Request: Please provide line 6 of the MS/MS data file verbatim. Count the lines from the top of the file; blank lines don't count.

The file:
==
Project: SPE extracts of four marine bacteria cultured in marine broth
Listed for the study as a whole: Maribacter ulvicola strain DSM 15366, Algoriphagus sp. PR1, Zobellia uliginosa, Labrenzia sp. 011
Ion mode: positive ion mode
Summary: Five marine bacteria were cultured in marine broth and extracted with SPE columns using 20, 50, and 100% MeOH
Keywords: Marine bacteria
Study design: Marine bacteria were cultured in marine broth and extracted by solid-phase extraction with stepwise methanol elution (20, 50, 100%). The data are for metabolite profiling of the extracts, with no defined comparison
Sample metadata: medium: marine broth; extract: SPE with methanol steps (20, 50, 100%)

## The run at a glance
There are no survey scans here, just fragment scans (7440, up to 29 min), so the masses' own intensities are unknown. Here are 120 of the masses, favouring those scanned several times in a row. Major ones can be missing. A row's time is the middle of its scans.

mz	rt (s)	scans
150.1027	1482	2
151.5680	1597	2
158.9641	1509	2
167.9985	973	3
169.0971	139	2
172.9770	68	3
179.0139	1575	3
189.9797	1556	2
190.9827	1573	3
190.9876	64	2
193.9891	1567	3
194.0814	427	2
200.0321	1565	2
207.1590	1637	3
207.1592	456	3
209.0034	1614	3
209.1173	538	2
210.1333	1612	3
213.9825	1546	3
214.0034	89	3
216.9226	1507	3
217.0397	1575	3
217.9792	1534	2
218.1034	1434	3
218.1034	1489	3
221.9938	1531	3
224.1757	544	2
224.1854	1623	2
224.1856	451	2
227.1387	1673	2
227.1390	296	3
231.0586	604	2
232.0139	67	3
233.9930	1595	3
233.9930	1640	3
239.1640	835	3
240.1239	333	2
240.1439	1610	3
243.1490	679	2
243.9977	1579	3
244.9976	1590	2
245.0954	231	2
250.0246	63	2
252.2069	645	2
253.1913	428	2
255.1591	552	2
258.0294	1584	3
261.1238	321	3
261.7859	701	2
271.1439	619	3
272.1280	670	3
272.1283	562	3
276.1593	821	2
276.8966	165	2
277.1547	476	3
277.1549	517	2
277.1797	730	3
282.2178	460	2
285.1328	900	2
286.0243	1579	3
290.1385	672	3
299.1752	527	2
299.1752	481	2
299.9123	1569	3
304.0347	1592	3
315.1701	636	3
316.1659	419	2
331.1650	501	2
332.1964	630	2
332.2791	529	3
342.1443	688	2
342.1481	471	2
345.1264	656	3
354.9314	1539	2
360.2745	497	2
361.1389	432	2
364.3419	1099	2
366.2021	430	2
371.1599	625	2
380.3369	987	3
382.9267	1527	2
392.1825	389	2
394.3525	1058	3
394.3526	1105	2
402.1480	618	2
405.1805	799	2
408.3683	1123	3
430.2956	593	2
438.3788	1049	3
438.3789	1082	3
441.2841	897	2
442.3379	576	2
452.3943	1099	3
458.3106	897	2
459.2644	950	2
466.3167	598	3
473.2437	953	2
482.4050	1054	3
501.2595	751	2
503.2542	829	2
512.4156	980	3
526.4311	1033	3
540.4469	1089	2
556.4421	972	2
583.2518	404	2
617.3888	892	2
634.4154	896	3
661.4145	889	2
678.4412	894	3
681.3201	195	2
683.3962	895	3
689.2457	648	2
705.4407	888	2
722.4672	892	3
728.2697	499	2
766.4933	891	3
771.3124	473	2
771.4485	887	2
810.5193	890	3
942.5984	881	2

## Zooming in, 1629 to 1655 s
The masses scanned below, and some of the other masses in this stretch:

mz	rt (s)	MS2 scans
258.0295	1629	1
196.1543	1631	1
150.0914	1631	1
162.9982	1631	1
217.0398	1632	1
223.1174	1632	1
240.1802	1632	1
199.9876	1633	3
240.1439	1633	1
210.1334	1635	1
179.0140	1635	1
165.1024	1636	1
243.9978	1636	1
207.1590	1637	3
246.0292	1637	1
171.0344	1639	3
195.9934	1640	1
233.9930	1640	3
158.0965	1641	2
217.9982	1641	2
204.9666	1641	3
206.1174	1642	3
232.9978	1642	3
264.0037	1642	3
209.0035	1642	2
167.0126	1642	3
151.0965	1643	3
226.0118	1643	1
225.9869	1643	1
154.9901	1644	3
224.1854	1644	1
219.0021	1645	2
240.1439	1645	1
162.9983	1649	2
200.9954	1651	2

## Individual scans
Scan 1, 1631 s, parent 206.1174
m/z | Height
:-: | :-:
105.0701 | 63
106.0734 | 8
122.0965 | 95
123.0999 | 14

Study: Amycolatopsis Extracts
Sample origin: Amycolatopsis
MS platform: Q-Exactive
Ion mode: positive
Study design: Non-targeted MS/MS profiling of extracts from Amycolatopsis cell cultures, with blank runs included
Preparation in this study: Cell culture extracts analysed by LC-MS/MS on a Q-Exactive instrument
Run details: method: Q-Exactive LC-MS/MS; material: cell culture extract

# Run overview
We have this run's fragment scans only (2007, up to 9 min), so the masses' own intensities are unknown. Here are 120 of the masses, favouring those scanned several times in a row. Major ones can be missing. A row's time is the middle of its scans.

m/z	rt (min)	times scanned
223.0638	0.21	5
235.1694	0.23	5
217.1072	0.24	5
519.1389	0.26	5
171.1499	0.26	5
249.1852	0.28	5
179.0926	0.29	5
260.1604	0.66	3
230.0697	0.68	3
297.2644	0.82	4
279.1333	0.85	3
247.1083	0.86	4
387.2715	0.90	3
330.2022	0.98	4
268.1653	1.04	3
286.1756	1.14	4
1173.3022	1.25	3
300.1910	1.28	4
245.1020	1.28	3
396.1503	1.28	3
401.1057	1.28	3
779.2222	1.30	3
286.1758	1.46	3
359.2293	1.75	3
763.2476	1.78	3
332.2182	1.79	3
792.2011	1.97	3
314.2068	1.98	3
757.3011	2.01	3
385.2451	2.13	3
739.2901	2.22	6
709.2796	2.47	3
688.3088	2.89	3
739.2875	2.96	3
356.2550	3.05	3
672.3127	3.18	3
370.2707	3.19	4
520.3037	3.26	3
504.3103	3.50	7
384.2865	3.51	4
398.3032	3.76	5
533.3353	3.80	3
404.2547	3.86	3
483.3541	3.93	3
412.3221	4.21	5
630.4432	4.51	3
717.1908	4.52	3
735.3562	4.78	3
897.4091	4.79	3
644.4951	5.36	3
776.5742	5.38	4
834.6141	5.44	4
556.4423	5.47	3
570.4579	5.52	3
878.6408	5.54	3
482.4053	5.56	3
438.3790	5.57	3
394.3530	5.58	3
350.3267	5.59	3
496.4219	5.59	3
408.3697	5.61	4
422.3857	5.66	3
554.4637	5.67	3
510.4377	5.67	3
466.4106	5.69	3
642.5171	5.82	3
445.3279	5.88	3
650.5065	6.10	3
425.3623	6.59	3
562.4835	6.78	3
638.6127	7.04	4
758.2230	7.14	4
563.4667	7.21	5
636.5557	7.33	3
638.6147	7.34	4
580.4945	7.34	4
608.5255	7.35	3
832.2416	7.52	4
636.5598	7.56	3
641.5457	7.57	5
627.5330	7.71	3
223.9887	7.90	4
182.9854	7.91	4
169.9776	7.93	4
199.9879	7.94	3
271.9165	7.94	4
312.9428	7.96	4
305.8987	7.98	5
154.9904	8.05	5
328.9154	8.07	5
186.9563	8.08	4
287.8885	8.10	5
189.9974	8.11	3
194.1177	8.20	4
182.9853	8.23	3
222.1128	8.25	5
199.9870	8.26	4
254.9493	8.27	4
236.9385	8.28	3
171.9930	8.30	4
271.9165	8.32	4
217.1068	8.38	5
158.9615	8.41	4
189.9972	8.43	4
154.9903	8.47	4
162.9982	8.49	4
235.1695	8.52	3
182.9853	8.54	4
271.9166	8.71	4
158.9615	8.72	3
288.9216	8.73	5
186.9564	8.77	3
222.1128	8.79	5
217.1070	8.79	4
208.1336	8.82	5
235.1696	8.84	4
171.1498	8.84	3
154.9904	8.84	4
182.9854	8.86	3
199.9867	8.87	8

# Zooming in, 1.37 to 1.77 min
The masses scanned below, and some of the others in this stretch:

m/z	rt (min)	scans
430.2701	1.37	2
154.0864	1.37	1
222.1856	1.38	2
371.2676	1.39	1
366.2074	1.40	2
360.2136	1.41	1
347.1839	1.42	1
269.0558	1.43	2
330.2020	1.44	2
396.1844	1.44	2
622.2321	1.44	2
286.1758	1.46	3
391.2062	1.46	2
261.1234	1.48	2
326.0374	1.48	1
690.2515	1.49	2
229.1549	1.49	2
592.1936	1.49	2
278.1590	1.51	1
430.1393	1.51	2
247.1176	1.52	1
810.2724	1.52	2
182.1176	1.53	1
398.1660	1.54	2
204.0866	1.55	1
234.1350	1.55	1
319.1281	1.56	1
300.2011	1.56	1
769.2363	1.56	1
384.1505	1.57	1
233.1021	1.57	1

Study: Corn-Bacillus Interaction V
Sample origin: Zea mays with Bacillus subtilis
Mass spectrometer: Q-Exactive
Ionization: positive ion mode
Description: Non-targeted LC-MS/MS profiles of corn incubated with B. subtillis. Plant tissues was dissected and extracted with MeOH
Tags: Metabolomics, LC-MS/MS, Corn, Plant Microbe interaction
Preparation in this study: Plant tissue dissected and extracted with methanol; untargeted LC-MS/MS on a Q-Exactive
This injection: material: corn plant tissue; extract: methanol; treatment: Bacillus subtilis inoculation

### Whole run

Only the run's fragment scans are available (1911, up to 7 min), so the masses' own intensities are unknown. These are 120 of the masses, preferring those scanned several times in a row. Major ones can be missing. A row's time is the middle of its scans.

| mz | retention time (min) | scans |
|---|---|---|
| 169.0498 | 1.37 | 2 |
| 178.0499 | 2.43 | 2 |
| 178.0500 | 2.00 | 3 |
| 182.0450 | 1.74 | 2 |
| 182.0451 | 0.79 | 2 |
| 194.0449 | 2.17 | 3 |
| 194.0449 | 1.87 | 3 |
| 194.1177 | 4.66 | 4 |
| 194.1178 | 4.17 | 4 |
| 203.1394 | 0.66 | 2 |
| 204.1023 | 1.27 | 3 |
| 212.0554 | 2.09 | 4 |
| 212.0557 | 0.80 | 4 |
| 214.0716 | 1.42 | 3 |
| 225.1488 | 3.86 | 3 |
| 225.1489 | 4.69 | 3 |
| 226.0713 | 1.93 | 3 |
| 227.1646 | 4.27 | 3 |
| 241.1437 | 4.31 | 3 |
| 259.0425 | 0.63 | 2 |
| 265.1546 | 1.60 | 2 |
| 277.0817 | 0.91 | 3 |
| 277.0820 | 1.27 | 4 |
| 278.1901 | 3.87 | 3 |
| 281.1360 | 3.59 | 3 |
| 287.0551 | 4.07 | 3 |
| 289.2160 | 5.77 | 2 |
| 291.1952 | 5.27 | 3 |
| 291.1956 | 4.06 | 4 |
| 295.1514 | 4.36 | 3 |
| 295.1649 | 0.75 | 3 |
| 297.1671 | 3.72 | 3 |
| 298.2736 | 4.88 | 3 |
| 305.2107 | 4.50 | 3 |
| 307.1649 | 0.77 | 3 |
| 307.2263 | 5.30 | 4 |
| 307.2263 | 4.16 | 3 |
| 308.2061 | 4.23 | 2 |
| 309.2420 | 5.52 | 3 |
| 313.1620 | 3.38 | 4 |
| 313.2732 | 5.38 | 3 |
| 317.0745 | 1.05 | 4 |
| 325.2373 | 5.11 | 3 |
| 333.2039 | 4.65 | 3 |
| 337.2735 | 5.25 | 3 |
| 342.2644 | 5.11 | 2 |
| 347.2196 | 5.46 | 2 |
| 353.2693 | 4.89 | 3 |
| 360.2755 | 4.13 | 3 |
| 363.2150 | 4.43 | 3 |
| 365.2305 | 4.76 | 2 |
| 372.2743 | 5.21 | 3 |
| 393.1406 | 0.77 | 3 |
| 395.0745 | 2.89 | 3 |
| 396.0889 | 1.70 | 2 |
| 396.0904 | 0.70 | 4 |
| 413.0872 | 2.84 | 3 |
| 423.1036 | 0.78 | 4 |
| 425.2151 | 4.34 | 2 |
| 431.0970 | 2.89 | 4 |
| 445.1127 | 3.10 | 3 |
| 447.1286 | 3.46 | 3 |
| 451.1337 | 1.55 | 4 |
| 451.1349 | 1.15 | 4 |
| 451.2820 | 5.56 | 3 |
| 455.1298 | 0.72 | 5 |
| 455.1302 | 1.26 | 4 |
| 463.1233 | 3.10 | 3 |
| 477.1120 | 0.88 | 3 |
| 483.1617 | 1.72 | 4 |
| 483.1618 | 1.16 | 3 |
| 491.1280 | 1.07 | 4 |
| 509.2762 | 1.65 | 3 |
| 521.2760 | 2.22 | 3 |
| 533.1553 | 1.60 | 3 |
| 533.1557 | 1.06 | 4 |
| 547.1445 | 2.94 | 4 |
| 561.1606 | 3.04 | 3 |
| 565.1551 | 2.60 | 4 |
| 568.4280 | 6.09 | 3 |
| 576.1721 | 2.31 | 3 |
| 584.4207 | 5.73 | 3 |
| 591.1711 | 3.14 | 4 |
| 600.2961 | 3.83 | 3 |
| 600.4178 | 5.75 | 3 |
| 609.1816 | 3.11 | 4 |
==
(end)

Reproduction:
Study design: Marine bacteria were cultured in marine broth and extracted by solid-phase extraction with stepwise methanol elution (20, 50, 100%). The data are for metabolite profiling of the extracts, with no defined comparison